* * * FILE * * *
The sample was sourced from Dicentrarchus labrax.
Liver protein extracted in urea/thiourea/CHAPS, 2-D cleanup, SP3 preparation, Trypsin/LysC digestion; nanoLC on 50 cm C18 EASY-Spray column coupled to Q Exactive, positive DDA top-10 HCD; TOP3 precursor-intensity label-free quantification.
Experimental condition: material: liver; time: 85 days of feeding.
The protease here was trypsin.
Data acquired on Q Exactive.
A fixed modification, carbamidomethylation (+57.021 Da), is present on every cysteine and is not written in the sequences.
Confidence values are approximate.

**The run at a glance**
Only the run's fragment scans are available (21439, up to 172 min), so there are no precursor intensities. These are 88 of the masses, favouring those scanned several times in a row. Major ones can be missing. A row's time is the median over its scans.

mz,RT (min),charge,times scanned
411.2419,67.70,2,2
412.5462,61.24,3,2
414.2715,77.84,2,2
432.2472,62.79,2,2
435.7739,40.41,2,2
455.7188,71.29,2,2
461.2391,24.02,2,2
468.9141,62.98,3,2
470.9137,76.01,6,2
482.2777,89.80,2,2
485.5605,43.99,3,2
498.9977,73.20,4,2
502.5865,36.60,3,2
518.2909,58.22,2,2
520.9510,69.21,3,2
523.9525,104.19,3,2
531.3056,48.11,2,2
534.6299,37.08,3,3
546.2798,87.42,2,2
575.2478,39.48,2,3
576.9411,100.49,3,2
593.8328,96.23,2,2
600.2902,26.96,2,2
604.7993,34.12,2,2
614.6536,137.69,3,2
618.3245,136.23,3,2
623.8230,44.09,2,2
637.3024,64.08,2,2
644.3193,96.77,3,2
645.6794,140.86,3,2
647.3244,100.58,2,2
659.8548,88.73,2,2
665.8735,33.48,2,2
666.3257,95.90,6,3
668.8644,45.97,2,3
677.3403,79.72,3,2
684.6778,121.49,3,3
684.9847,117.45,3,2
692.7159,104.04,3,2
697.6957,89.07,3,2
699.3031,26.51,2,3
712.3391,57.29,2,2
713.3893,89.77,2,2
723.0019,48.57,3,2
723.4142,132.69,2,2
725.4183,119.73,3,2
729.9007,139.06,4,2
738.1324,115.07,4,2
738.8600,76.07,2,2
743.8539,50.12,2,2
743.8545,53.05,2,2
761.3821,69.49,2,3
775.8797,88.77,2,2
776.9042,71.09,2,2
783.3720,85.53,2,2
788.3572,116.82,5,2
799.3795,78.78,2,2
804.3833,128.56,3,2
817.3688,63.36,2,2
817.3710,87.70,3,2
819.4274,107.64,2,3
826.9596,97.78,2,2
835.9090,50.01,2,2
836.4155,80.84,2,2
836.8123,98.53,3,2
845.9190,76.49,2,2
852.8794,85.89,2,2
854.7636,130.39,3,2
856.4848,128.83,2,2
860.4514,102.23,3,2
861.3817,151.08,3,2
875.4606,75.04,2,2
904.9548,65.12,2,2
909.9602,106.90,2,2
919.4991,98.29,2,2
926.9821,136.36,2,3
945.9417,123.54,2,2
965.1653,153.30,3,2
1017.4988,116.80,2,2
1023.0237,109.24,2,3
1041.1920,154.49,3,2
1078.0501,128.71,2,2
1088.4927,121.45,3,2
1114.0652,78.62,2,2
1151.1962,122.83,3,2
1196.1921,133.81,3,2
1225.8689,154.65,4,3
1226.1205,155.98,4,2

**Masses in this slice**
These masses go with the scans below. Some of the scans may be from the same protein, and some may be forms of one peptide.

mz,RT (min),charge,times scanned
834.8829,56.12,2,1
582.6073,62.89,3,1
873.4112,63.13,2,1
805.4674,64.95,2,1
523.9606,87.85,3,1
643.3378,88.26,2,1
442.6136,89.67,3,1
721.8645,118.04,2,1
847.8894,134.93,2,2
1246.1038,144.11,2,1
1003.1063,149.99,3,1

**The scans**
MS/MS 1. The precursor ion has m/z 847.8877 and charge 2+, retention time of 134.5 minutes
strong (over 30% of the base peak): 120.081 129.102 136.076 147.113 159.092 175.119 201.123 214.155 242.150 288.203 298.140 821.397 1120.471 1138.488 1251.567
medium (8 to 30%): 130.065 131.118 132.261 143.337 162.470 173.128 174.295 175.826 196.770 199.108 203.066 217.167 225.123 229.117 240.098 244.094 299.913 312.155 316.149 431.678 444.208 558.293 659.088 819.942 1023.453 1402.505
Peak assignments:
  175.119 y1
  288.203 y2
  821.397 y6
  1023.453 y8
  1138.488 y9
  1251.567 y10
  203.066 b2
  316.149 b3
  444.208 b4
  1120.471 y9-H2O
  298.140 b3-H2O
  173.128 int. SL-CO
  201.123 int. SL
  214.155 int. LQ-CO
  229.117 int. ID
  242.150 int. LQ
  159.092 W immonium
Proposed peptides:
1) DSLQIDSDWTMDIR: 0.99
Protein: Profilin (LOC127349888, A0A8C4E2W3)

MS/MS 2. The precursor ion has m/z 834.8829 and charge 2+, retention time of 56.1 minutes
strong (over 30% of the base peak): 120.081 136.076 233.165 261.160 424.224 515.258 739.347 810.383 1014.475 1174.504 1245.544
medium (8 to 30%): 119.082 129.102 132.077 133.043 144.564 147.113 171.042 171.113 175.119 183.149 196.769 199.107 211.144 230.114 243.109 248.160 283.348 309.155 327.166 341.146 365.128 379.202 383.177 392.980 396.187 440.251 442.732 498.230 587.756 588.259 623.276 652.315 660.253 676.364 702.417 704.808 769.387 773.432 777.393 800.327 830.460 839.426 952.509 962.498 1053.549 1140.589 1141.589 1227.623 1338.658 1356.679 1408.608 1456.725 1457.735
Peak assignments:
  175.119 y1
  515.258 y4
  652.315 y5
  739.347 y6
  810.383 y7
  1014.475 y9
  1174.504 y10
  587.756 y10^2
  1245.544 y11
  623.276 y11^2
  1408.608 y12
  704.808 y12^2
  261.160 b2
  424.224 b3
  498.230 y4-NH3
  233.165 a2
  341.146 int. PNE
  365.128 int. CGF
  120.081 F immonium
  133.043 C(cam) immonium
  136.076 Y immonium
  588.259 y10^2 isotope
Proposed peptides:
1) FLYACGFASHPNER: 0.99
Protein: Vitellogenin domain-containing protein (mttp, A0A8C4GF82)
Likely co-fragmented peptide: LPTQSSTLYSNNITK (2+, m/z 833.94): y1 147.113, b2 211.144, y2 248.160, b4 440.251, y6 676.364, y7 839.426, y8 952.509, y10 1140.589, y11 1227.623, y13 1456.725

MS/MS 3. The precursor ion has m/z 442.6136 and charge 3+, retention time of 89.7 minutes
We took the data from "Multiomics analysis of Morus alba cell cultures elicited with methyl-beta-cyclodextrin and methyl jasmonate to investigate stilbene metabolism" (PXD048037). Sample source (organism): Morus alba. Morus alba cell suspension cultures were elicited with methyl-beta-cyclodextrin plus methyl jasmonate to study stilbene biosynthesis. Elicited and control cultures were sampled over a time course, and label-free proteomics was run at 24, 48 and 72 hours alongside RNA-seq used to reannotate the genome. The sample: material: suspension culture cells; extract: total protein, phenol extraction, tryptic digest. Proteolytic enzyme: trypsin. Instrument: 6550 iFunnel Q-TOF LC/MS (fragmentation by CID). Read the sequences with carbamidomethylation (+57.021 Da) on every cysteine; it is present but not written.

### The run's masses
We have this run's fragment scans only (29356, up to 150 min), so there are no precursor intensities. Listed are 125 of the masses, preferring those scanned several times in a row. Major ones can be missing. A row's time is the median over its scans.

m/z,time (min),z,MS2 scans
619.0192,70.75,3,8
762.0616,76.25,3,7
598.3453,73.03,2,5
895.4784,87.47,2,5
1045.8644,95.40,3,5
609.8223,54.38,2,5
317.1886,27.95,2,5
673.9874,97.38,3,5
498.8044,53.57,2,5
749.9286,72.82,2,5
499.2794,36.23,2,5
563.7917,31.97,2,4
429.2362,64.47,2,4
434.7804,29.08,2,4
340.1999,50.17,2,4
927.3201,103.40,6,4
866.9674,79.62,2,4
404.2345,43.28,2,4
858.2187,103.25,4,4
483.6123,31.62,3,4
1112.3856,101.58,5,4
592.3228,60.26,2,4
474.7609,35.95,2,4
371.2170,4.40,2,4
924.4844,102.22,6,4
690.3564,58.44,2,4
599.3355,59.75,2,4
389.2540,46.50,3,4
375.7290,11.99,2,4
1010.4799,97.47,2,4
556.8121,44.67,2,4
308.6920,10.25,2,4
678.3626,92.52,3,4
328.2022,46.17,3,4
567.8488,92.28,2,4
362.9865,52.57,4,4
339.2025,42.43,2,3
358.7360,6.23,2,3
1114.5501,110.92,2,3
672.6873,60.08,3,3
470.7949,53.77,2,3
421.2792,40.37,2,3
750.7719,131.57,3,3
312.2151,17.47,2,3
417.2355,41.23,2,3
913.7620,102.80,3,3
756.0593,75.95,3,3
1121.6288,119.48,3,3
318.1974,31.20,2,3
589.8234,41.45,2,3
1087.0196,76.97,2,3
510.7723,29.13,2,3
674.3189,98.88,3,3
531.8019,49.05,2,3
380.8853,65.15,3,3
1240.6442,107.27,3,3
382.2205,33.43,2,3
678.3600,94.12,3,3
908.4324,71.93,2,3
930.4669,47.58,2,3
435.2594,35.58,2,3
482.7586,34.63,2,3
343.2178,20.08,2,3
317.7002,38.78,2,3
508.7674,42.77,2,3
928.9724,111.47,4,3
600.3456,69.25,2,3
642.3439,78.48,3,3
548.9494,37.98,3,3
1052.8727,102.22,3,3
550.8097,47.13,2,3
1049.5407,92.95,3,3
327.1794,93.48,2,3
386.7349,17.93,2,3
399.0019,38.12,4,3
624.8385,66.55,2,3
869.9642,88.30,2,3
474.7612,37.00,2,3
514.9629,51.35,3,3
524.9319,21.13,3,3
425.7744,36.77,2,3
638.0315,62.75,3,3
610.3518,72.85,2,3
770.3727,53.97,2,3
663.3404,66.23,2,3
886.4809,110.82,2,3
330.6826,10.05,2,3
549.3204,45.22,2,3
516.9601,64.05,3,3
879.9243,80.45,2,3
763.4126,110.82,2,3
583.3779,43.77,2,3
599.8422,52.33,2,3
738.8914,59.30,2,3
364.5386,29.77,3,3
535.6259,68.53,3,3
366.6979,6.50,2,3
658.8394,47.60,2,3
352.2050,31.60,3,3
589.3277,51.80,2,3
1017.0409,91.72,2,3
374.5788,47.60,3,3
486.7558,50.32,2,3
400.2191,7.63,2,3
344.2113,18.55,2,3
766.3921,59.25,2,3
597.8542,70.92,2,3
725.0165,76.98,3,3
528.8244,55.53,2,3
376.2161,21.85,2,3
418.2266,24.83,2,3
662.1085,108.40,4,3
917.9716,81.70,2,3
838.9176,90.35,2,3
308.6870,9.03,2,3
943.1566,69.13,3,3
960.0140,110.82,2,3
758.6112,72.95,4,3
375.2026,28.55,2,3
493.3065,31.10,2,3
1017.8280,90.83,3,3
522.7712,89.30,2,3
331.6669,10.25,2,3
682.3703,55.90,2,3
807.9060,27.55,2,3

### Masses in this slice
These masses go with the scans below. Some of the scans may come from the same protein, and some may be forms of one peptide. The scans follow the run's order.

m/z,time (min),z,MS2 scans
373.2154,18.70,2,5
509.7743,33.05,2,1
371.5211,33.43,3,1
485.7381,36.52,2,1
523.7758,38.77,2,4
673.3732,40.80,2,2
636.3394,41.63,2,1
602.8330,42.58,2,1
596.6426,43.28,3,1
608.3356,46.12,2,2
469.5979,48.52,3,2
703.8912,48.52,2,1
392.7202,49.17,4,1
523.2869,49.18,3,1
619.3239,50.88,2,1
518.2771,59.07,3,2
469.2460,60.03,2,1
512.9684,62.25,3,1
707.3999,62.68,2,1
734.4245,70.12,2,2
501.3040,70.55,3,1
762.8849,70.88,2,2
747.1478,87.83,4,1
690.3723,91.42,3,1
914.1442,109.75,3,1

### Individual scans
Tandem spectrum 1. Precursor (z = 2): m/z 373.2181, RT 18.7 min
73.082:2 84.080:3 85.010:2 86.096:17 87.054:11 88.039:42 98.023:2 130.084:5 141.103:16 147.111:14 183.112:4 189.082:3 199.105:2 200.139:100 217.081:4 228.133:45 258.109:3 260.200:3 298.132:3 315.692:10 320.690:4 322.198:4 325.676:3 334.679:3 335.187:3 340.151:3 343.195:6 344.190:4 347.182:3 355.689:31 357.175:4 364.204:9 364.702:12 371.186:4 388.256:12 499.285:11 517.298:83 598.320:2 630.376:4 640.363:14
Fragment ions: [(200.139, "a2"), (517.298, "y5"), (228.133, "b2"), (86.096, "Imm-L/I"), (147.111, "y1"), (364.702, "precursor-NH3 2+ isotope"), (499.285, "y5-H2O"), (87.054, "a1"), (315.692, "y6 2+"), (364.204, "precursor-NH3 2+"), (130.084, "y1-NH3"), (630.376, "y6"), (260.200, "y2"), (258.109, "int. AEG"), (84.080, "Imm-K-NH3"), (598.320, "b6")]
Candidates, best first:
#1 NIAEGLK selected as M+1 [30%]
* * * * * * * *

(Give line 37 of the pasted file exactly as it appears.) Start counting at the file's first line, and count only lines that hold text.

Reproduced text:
623.8230,44.09,2,2